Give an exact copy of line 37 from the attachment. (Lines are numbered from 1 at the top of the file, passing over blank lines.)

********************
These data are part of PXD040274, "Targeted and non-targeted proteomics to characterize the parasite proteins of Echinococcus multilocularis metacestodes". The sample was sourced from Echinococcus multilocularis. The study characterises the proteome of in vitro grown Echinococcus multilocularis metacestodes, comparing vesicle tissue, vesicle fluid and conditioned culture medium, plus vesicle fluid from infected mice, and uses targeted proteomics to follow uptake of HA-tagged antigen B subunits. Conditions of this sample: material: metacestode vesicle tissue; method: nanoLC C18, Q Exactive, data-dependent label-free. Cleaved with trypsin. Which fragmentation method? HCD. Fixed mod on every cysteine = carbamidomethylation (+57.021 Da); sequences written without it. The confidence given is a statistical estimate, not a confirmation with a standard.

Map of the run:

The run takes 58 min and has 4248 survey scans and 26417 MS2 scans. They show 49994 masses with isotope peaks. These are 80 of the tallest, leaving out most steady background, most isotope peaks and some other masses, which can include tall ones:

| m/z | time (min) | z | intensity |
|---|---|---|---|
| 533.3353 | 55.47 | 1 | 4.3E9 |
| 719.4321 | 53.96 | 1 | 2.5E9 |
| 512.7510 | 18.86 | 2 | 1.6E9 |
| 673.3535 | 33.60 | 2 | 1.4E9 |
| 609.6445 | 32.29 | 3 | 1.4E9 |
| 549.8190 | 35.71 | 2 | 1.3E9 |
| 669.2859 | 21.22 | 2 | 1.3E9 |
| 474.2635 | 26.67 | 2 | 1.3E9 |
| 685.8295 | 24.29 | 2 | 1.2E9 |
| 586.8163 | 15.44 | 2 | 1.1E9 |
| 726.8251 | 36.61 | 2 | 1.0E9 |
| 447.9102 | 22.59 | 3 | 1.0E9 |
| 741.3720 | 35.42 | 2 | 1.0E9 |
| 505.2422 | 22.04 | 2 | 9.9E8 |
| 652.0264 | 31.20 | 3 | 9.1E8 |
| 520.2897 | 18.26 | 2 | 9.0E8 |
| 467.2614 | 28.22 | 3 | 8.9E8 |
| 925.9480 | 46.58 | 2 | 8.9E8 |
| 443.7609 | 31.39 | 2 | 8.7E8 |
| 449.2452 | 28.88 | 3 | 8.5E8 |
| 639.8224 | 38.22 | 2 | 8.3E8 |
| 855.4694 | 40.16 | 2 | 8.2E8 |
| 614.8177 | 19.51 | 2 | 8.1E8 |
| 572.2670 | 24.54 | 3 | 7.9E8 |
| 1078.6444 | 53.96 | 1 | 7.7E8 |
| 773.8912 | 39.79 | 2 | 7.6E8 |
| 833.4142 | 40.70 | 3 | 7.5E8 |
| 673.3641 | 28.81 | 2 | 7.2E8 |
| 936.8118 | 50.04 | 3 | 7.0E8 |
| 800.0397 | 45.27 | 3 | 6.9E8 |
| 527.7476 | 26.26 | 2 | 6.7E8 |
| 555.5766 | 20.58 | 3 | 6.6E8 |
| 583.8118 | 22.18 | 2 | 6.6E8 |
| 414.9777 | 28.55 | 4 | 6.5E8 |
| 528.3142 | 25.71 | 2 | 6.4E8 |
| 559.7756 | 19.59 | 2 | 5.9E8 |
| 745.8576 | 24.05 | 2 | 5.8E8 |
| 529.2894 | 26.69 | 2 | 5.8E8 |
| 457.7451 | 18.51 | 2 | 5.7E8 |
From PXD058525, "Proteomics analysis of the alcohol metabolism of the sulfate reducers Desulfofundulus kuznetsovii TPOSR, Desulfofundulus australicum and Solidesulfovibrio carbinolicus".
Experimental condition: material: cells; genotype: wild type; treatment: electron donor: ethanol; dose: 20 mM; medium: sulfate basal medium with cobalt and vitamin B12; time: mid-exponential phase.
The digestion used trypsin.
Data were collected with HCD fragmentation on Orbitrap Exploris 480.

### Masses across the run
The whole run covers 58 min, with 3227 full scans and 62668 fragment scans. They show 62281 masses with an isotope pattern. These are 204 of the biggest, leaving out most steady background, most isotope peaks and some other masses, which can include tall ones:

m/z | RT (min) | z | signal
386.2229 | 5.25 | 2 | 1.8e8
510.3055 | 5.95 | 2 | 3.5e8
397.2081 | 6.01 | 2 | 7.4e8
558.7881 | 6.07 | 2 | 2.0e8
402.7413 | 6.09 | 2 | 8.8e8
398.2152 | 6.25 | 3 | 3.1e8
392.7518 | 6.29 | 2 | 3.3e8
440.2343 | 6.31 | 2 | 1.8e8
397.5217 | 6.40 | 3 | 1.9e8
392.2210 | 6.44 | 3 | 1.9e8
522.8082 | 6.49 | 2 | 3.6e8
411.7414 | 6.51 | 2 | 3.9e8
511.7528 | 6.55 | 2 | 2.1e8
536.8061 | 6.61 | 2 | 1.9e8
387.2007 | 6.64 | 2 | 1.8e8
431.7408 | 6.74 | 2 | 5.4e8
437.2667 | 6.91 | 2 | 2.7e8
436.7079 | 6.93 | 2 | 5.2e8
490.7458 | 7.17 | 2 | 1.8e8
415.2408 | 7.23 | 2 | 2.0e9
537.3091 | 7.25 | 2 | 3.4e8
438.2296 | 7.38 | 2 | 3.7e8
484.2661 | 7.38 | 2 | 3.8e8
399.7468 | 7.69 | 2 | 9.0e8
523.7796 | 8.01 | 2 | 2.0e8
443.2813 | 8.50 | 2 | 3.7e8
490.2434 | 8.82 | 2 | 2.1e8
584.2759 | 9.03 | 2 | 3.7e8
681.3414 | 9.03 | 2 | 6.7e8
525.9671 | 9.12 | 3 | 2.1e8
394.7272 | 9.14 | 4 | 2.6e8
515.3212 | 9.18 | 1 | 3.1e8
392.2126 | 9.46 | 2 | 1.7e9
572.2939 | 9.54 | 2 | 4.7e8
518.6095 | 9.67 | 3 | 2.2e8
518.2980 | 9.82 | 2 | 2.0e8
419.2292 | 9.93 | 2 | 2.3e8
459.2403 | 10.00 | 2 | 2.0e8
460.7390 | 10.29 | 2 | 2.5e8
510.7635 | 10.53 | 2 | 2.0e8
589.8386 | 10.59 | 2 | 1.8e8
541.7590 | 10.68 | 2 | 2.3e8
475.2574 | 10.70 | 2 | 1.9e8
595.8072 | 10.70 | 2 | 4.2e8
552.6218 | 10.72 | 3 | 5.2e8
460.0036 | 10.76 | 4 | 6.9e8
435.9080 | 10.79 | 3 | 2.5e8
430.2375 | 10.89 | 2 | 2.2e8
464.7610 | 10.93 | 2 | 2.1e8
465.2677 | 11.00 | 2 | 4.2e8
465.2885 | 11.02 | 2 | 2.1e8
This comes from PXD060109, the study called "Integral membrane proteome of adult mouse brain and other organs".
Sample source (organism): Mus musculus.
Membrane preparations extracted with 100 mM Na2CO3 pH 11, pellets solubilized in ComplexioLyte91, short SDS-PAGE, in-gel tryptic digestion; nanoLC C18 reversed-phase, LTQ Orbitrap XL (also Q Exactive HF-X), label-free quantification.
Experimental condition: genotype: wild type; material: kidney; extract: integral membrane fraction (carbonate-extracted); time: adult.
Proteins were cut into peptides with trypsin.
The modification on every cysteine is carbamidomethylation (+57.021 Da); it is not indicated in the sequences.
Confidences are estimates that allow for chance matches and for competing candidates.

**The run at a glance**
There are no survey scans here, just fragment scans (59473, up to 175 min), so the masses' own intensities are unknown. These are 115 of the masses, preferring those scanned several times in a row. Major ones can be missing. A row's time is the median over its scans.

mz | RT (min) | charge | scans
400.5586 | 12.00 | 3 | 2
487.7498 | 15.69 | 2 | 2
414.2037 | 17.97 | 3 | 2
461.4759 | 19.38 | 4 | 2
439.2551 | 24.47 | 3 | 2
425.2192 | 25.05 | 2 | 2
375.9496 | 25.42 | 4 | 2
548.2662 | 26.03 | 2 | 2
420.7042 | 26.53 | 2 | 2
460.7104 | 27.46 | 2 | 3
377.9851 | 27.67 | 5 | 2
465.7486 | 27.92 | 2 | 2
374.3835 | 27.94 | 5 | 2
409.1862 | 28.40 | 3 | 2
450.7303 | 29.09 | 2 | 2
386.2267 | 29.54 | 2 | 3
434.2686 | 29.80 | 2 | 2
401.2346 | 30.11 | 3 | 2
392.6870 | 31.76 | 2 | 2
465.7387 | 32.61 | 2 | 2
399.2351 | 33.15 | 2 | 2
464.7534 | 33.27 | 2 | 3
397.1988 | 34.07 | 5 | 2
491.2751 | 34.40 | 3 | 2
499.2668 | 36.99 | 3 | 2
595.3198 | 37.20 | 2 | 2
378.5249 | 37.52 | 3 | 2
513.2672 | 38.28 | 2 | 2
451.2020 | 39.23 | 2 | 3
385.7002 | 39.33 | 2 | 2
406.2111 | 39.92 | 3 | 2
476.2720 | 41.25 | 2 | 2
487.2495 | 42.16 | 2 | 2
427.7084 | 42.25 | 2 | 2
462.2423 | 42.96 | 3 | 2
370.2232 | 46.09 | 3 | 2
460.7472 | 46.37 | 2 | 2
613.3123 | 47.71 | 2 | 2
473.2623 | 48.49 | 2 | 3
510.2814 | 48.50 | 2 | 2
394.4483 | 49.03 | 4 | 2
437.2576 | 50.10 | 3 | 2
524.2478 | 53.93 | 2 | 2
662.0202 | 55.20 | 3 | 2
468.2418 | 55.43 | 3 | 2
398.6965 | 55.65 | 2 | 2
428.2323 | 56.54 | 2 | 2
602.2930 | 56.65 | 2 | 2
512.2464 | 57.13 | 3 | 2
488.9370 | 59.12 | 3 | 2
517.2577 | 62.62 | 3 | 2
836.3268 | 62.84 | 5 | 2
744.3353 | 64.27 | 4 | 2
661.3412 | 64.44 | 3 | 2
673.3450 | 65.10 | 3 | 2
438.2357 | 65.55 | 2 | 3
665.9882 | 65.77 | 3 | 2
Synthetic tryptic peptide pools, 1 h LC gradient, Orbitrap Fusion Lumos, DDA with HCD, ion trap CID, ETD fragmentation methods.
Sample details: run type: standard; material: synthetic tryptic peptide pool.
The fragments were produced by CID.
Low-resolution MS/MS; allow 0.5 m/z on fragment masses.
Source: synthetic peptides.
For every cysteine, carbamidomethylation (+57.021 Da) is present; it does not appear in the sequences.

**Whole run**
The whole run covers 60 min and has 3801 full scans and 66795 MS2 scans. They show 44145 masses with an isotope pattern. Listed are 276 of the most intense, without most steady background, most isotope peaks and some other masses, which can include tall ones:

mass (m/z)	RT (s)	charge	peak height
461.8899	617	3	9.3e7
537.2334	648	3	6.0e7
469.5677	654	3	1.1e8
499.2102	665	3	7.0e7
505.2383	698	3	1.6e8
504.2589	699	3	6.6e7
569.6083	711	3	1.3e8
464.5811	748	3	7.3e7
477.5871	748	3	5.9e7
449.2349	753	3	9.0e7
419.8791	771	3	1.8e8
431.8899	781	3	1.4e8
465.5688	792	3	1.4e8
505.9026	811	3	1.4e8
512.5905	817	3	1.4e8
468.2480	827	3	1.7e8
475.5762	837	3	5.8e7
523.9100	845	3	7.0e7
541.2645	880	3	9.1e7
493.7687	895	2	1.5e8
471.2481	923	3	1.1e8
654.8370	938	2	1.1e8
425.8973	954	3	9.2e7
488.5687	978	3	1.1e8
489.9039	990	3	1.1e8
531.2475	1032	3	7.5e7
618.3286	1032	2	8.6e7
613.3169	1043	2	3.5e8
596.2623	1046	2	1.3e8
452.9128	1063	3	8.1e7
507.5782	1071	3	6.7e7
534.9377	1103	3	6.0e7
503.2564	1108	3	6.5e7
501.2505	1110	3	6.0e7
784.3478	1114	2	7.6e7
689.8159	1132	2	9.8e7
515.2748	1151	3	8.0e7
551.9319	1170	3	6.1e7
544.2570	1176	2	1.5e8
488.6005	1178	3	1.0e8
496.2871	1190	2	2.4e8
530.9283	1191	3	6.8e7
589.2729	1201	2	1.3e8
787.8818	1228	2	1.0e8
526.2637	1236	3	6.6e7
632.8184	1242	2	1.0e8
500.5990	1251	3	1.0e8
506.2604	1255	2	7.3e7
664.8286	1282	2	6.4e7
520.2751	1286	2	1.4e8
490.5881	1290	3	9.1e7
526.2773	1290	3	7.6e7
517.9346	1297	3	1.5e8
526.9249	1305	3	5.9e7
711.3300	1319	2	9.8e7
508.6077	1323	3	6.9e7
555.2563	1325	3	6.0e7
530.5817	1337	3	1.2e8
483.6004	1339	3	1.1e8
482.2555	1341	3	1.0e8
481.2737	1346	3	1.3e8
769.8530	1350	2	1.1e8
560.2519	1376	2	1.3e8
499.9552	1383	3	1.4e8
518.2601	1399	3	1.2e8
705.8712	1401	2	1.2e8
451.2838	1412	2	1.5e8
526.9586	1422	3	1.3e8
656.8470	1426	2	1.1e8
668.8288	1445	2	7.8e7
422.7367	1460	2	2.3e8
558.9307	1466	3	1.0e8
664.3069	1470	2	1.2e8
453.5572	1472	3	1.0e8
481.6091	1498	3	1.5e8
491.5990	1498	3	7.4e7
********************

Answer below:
| 555.5766 | 20.58 | 3 | 6.6E8 |